Apart from the Bible, this volume is now considered the most influential book ever published in the English language.
In the early 17th century drama did not have a high literary value. Plays were written for the stage and generally remained the property of the theatre company. It is rare to see a volume of plays listed in any large library of the period. Thomas Bodley, founder of the Bodleian Library in Oxford, considered them as “baggage books….some plaies may be worthy of keeping: but hardly one in fortie...”
In 1622, two of Shakespeare’s fellow actors and friends, John Heminges and Henry Condell, decided to publish a collection of his plays as a memorial and testimony to Shakespeare’s work. They gathered together both fair and “foule” copies of Shakespeare’s plays, selecting the version which they felt was true to Shakespeare’s intent. Troilus and Cressida proved the most difficult and reached the printers so late that it was too late to be included in the printed contents page. Of the 36 plays included in the First Folio collection 18 had never been published. It is possible that without this publication plays such as the Tempest, Twelfth Night, Antony & Cleopatra and Macbeth would have been lost. Heminges and Condell also decided the divisions between comedies, histories and tragedies.
The famous portrait on the title page was also commissioned by Heminges and Condell from a Flemish engraver, Martin Droeshout, and presumably was based on a portrait or sketch which as not survived.
The First Folio was printed in London, near St Paul’s Cathedral. It was a large and ambitious undertaking which took almost two years, requiring at least 5 compositors to prepare the copy. The main financial burden was born by the printers, William and Isaac Jaggard, who also had to undertake the complex task of negotiating copyright and registering the plays with the Stationers’ Guild in London. It was a busy printing house with other books in production while the folio was being printed. This often led to curious spellings and type-setting as the printers ran short of particular letters. The exact print run for the First Folio is unknown although estimates are around 750 with 234 known copies remaining today. It was sold for just one pound in a plain calf binding, and 15 shillings unbound.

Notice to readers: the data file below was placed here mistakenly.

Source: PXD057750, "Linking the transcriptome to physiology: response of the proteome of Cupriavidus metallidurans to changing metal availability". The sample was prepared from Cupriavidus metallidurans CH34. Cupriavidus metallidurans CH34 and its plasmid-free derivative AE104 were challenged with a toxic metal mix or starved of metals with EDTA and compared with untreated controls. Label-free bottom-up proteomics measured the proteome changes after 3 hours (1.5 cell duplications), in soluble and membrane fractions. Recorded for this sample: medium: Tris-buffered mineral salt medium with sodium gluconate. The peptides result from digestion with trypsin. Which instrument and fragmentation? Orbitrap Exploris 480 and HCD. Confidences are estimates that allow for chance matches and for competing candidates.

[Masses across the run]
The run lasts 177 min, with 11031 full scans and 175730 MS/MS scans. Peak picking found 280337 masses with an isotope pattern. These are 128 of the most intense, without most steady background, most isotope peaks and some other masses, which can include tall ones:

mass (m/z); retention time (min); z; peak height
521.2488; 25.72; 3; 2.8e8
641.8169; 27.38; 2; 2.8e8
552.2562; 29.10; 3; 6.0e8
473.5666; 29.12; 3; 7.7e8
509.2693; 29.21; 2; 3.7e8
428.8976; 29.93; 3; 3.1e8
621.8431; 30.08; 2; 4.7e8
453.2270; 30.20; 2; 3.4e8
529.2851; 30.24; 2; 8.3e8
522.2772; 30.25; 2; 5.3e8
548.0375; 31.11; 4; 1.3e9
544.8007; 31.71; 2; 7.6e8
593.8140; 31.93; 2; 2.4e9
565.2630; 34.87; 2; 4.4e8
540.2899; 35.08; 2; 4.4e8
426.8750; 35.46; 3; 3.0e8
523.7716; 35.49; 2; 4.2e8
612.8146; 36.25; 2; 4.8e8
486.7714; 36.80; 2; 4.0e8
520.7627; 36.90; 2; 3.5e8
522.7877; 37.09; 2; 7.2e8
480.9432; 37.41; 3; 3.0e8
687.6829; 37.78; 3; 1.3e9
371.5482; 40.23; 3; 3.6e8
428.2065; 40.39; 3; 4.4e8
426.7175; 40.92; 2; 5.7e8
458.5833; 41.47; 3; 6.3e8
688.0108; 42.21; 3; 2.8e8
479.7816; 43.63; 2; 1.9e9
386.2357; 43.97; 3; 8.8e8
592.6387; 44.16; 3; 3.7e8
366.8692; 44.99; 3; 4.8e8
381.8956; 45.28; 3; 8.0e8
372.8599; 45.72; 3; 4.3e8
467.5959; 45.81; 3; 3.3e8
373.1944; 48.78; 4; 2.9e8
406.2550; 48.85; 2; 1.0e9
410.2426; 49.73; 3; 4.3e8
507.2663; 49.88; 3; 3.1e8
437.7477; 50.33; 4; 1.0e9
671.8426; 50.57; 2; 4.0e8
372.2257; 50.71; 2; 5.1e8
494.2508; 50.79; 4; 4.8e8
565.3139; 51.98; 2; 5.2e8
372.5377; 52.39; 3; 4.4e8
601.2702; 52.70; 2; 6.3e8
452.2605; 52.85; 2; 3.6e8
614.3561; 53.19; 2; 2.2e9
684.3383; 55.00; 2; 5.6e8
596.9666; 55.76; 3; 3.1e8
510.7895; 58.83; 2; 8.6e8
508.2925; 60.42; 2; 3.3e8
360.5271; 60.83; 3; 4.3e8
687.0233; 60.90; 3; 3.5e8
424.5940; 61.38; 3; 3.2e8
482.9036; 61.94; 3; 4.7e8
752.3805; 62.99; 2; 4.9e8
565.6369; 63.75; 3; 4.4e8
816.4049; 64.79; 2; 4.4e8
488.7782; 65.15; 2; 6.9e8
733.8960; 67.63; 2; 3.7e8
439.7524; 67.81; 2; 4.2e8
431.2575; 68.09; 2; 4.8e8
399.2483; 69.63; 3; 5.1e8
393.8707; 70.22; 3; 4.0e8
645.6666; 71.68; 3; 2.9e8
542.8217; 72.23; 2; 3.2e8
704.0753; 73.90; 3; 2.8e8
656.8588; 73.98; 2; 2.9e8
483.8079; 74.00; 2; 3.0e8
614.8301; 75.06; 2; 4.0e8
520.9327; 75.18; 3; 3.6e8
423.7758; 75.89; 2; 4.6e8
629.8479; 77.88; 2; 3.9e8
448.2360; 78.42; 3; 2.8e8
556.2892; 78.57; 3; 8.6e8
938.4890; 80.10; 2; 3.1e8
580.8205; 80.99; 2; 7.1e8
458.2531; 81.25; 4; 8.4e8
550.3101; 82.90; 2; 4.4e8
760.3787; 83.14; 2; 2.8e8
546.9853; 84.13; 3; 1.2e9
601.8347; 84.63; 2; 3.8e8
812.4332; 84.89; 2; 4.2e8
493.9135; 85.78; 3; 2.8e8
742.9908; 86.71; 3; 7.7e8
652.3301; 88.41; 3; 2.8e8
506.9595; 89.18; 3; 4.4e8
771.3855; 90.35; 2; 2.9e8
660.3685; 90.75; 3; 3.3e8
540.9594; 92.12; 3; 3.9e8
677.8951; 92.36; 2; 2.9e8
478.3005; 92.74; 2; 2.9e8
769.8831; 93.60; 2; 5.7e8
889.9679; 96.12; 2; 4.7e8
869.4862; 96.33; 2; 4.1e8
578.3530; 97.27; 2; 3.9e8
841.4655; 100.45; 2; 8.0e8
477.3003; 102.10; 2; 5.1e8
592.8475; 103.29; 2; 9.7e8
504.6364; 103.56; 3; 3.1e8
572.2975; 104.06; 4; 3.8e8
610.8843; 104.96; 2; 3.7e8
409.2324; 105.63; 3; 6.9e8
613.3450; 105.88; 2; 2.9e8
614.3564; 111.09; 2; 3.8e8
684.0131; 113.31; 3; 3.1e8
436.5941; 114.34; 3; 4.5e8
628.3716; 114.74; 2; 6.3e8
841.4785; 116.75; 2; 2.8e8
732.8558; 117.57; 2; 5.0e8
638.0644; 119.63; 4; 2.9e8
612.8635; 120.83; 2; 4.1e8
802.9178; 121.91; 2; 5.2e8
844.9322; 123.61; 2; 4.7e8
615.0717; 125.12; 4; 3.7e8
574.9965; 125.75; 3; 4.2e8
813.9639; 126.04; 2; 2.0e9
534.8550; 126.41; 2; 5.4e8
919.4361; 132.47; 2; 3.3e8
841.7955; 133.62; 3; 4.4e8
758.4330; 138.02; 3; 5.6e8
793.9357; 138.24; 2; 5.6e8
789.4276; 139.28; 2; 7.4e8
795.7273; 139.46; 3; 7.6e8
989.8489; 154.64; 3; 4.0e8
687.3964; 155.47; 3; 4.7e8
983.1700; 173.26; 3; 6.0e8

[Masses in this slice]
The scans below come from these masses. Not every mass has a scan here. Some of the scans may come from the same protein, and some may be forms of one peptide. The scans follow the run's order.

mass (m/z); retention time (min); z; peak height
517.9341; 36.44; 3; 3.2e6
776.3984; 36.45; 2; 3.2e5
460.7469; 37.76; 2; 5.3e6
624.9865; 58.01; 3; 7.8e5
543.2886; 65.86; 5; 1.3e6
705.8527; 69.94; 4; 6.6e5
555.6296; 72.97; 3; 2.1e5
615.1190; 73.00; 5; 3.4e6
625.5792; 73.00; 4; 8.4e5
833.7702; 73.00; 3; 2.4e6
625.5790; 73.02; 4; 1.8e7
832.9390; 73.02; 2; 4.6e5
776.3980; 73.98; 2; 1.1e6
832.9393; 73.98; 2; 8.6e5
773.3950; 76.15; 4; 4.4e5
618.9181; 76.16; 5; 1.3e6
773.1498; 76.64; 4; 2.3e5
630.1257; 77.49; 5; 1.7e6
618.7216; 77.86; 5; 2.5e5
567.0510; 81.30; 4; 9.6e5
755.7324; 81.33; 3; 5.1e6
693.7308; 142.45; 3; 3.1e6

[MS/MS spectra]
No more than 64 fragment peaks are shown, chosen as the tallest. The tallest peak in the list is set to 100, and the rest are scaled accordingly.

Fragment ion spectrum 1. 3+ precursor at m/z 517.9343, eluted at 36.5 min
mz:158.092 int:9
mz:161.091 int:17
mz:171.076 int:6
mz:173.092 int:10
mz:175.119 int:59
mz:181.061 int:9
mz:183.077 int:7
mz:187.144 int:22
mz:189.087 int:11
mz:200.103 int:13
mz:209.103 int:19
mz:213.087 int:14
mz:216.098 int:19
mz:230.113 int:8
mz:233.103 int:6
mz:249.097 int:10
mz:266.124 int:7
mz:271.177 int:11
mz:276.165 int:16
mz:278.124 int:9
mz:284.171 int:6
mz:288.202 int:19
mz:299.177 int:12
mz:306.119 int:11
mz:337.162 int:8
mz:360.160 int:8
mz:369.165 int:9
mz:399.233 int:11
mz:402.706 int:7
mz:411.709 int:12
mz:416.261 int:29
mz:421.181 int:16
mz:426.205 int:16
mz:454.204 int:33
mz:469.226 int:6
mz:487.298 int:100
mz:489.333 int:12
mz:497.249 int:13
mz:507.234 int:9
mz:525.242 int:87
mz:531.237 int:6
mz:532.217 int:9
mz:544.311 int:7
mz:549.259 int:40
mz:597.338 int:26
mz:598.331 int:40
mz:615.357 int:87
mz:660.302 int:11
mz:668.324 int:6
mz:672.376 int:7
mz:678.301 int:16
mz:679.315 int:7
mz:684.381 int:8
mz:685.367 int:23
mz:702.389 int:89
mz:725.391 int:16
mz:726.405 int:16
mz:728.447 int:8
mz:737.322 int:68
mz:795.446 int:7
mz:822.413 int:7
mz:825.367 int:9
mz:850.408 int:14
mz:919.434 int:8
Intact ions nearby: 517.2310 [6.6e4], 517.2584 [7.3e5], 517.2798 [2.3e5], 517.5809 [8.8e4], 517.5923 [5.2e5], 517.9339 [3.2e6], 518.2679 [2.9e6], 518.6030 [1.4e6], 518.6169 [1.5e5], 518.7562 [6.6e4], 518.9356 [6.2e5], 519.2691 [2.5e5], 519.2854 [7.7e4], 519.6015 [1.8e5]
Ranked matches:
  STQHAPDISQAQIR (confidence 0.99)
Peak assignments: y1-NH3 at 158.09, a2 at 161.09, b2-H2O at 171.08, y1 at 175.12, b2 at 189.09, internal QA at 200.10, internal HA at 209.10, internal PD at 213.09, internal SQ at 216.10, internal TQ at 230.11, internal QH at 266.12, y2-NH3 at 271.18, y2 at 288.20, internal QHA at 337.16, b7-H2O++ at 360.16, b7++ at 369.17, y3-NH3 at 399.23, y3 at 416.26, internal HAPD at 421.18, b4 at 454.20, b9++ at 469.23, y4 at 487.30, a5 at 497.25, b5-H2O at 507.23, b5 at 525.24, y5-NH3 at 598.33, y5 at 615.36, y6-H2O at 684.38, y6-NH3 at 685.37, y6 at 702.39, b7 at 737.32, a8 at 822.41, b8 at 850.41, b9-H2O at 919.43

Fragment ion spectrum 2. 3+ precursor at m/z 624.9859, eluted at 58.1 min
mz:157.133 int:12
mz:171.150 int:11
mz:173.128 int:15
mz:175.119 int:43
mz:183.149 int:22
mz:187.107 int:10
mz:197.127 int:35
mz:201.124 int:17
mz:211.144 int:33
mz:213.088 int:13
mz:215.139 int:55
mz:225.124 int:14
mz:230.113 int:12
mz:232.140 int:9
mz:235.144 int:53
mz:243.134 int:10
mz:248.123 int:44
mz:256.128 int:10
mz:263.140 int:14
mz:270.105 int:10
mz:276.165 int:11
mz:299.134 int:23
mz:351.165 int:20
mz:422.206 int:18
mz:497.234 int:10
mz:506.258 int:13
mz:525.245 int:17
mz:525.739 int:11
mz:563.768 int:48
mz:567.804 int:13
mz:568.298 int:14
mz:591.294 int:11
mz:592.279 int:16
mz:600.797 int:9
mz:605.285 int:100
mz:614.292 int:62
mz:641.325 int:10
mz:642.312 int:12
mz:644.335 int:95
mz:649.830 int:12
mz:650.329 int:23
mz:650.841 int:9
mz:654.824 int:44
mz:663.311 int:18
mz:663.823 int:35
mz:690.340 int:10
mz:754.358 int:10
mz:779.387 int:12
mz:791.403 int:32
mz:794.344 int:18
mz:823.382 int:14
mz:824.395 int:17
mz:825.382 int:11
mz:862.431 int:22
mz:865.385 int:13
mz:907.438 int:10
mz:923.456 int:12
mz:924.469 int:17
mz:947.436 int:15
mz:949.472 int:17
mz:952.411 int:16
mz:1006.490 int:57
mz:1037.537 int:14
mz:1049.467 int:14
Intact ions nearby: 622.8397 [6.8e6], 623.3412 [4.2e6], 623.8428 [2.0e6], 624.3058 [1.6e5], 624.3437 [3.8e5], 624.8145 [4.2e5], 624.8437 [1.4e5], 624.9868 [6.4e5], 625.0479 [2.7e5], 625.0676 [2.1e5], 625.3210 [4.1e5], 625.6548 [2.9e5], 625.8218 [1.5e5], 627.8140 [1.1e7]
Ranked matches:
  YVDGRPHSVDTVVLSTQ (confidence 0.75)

The Library’s copy of the First Folio was donated to the Sydney Free Public Library in February 1885 by Richard and George Tangye who purchased the volume for £850 in 1884. As the auction records no longer exist we have no information on previous owners. When the Folio arrived in Australia it was housed in a carved oak casket which is now on display in the Shakespeare Room. According to newspaper reports from 1885, the casket was made from oak grown in the historic forest of Arden, which featured in Shakespeare's play As You Like It.
Richard Tangye was a Cornish engineer and manufacturer. The Birmingham engineering firm formed by the Tangye brothers grew to become one of the largest suppliers of jacks, pumps, steam and oil engines, hydraulic presses, gas producers and machine tools in the late 19th and early 20th centuries. Richard travelled extensively for his business including a number of trips to Australia where branches were established in Sydney and Melbourne. One of the firm’s great engineering achievements was the use of their hydraulic jacks in placing Cleopatra's Needle (weighing over 186 tons) the Thames Embankment in September 1878.
The Library’s copy of the First Folio is the only known copy held in Australia. The Library also holds the three later editions published in the 1600s.
The Second Folio was published 9 years later in 1632. It was almost an exact reprint of the First Folio with the addition of a poem in praise of Shakespeare by John Milton. The Library’s copy of the Second Folio was donated by the Australian Shakespearian actress, Essie Jenyns in 1922. She received the copy from a group of admirers while she was performing in Hobart in 1887.
In 1664 a Third Folio was published. This edition included seven additional plays including Pericles, The Puritan Widow, The History of Thomas Cromwell and The London Prodigall of which only Pericles is now accepted as genuinely Shakespearian. The Third Folio is extremely rare as a large number of copies were destroyed in the Great Fire of London in 1666. The Library’s copy was purchased by the Library Trustees in 1964.
A Fourth Folio was printed in 1685. The contents was the same as the Third Folio however the typography and layout of the text was improved making the edition more readable.
The Library received the Fourth Folio as part of the David Scott Mitchell bequest and the volume carries his bookplate.